Wednesday, January 16, 2013

Winged Cupid painted blind

I did, in fact, time my reading pile perfectly so that I would be reading The Twelve Clues of Christmas on Christmas Day. The latest in Rhys Bowen's gleefully delightful Royal Spyness mystery series, it did not disappoint. It took the romanticized notion of a "classic" and "traditional" English country Christmas to a different level.  But one of the best plot developments for Lady Georgiana fans is that our heroine can finally stop worrying about her dashing Irish suitor; (SPOILER ALERT!) they finally get engaged in this cheerful holiday book. The reader no longer feels strung along after 6 books...

... unlike Victoria Thompson's Gaslight mystery series, where our Knickerbocker-turned-midwife and her Irish police captain are still doing the "will-we-or-won't-we" dance after 12 --12!-- books.

In Murder on Bank Street, Sarah's husband's cold case murder is finally solved. (So at least that's one loose end wrapped up.) However, with the two children our heroine has adopted comes the introduction of more mysteries about characters' pasts.  In Murder on Waverly Place, one of those pasts comes to light during a seance. (Because what mystery series taking place in the late 19th or early 20th centuries is complete without exposing a seance as fraudulent while solving a murder? Rhys Bowen herself did it with the Molly Murphy series.)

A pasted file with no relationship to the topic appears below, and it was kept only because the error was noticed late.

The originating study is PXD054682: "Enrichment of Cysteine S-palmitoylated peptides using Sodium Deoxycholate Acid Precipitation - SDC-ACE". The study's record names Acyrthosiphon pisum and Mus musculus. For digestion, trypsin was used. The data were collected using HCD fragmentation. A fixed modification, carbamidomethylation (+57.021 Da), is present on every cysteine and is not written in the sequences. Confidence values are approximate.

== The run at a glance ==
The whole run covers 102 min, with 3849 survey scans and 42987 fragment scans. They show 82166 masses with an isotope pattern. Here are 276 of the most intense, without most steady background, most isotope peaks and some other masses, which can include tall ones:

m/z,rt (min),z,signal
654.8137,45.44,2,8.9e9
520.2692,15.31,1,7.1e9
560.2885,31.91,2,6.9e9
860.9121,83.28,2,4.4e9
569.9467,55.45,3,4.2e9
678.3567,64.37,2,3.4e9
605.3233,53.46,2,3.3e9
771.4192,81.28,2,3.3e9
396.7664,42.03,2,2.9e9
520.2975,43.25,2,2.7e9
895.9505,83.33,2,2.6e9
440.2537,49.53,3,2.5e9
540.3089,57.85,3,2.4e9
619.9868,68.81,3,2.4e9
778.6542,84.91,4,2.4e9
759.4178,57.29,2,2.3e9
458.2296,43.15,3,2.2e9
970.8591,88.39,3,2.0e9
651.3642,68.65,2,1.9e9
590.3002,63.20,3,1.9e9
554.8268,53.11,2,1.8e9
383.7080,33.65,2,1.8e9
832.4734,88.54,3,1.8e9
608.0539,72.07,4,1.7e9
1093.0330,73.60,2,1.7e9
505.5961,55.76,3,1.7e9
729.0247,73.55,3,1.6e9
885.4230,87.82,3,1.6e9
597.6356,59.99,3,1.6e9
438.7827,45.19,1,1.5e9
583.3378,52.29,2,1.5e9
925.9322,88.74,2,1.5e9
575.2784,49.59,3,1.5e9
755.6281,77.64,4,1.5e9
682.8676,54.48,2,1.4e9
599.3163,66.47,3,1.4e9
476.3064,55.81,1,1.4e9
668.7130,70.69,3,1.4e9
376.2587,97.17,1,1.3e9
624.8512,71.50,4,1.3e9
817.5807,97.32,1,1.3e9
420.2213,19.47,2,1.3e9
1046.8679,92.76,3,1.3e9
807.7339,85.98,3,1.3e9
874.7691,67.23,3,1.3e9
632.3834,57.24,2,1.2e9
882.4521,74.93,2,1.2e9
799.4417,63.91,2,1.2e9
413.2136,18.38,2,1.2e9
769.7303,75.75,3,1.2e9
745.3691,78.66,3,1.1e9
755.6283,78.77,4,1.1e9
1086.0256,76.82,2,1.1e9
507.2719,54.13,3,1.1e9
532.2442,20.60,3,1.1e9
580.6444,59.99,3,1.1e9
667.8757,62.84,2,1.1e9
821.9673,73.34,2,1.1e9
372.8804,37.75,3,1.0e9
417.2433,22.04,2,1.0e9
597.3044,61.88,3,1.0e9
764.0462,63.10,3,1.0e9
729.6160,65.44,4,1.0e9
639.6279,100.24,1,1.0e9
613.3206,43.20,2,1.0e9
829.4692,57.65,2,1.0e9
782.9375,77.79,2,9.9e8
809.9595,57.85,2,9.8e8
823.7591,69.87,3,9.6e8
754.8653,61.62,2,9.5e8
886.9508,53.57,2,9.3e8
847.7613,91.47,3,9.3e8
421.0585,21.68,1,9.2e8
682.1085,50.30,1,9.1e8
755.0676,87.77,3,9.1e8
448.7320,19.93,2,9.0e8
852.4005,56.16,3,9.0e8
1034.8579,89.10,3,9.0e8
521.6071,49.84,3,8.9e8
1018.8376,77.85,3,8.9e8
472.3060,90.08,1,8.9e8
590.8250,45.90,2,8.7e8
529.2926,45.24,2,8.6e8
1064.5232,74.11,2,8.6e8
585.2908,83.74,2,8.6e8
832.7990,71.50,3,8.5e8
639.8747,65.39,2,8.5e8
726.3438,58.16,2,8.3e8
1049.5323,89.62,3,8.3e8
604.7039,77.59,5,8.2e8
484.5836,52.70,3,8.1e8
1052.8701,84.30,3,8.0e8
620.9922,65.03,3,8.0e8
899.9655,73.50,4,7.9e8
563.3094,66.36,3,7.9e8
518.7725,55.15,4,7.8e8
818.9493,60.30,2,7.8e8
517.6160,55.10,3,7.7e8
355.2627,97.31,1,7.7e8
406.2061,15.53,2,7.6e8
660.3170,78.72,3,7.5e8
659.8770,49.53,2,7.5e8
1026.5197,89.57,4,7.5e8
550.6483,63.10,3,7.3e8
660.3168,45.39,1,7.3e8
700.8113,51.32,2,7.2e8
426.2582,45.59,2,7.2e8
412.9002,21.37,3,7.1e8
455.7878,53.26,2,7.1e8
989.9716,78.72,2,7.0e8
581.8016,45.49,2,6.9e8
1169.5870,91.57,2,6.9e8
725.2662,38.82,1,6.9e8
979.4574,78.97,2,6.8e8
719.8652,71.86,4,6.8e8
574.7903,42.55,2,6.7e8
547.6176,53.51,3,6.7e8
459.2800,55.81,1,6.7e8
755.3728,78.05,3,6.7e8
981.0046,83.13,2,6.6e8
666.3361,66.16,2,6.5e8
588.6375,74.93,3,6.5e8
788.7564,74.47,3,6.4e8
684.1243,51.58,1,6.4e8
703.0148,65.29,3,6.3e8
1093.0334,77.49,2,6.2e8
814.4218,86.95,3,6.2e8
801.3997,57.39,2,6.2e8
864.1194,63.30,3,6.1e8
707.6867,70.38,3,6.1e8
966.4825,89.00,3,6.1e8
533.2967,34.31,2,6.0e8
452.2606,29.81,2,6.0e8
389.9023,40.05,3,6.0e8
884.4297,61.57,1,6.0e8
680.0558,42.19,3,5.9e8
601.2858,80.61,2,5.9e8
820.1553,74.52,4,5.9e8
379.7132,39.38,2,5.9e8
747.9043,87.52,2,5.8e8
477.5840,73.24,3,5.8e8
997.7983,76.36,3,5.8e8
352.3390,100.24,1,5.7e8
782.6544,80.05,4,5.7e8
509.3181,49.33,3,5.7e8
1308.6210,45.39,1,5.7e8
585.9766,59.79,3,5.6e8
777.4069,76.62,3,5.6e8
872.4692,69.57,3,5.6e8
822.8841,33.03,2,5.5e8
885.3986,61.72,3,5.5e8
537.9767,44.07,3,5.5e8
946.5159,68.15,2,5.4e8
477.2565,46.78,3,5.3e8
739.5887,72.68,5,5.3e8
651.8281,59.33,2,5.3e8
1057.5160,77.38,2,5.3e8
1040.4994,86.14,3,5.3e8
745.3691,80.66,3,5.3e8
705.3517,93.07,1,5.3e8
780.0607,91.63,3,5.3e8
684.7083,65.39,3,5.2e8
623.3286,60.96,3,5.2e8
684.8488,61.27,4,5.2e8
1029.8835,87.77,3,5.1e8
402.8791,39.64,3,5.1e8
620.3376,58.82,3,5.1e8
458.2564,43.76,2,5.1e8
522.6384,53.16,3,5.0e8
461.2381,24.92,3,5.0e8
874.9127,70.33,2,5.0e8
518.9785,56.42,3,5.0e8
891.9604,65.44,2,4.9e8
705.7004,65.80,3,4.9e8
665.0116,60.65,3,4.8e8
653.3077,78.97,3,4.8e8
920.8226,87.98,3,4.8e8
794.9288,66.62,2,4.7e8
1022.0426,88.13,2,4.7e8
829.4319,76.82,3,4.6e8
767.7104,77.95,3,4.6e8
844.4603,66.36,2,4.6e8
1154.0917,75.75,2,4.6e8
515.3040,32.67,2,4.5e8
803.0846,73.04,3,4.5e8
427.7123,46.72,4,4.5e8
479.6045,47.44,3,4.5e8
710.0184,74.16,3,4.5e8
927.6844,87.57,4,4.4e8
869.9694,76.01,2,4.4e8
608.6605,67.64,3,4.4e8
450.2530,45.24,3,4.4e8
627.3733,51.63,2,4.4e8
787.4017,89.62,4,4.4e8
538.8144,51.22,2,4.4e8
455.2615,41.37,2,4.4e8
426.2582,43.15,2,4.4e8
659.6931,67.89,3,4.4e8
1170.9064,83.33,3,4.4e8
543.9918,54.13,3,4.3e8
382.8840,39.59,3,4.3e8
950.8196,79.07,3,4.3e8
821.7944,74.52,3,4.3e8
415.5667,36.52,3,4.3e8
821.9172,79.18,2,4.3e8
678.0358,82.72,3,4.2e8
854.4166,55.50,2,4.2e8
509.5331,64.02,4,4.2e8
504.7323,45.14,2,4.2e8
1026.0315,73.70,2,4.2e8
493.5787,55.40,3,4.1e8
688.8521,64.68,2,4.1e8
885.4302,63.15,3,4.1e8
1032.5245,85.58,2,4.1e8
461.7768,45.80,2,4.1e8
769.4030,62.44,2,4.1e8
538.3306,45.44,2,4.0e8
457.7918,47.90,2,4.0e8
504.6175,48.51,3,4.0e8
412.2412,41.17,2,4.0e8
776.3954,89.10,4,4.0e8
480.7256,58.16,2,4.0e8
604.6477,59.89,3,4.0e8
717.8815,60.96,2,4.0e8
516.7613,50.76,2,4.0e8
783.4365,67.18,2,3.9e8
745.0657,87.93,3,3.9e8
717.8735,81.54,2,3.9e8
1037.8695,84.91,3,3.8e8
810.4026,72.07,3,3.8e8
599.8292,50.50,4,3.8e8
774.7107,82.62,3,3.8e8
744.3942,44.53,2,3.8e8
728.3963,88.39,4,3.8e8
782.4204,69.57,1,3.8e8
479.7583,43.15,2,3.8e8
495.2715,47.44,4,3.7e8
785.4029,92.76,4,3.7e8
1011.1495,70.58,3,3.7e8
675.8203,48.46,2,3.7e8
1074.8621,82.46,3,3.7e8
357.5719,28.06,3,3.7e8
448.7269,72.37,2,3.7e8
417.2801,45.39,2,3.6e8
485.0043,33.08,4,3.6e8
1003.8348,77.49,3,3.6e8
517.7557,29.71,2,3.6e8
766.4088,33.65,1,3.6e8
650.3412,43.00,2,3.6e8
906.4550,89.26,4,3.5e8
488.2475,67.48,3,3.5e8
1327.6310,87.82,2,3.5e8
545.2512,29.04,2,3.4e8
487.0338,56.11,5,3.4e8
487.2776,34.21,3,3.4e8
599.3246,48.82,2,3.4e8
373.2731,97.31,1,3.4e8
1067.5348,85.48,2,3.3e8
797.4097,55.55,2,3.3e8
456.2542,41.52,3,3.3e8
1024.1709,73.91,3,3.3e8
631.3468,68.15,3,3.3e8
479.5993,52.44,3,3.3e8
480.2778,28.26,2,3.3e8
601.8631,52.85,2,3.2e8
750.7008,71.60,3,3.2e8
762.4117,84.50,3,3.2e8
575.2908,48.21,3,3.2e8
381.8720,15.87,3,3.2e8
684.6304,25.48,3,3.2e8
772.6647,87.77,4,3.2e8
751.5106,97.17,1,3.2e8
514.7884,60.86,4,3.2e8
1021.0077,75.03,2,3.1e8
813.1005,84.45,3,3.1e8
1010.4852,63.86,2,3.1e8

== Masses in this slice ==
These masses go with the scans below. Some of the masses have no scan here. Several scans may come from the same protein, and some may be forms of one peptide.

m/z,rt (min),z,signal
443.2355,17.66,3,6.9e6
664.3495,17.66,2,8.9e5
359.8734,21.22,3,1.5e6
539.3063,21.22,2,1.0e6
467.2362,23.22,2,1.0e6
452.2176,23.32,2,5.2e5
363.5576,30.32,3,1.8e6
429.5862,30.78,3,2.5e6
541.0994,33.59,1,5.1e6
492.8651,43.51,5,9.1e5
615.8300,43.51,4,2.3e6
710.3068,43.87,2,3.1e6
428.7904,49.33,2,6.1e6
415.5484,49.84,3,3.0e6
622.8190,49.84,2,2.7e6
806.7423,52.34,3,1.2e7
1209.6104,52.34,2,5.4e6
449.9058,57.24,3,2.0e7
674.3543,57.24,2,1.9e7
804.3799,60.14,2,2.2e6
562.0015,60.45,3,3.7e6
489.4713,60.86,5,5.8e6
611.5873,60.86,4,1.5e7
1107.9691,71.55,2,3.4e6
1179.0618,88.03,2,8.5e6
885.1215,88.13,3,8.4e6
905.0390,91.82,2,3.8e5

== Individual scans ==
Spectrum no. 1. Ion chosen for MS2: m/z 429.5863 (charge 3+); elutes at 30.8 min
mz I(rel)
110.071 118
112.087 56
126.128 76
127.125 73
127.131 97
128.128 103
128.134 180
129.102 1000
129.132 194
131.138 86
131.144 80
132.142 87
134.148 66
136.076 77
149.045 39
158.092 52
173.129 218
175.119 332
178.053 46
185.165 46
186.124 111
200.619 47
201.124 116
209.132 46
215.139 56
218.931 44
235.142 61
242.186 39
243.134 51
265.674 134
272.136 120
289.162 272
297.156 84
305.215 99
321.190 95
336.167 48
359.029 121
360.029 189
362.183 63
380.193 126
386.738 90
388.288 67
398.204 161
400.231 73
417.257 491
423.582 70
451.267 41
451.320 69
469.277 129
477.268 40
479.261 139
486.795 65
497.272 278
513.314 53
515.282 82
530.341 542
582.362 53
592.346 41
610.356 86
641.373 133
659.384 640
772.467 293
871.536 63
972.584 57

But the most fascinating Gaslight book in a long time is Murder on Lexington Avenue, which addresses the different approaches to education for the deaf: sign language versus lip reading. The same issues and arguments for and against both sides still exist: create and build up a supportive deaf community around a shared (signed) language, or assimilate into the hearing world by learning to "hear" spoken words differently? As a deaf college friend of mine has taught me, the development of the cochlear implant has also added another layer to this debate. At any rate, Thompson created a great mystery story that revolves around the controversy.

In related news, Alexander Graham Bell supported the eugenics movement and hated immigrants and sign langauge.  Even during flights of escapism through fiction, it's never really possible to truly free fall.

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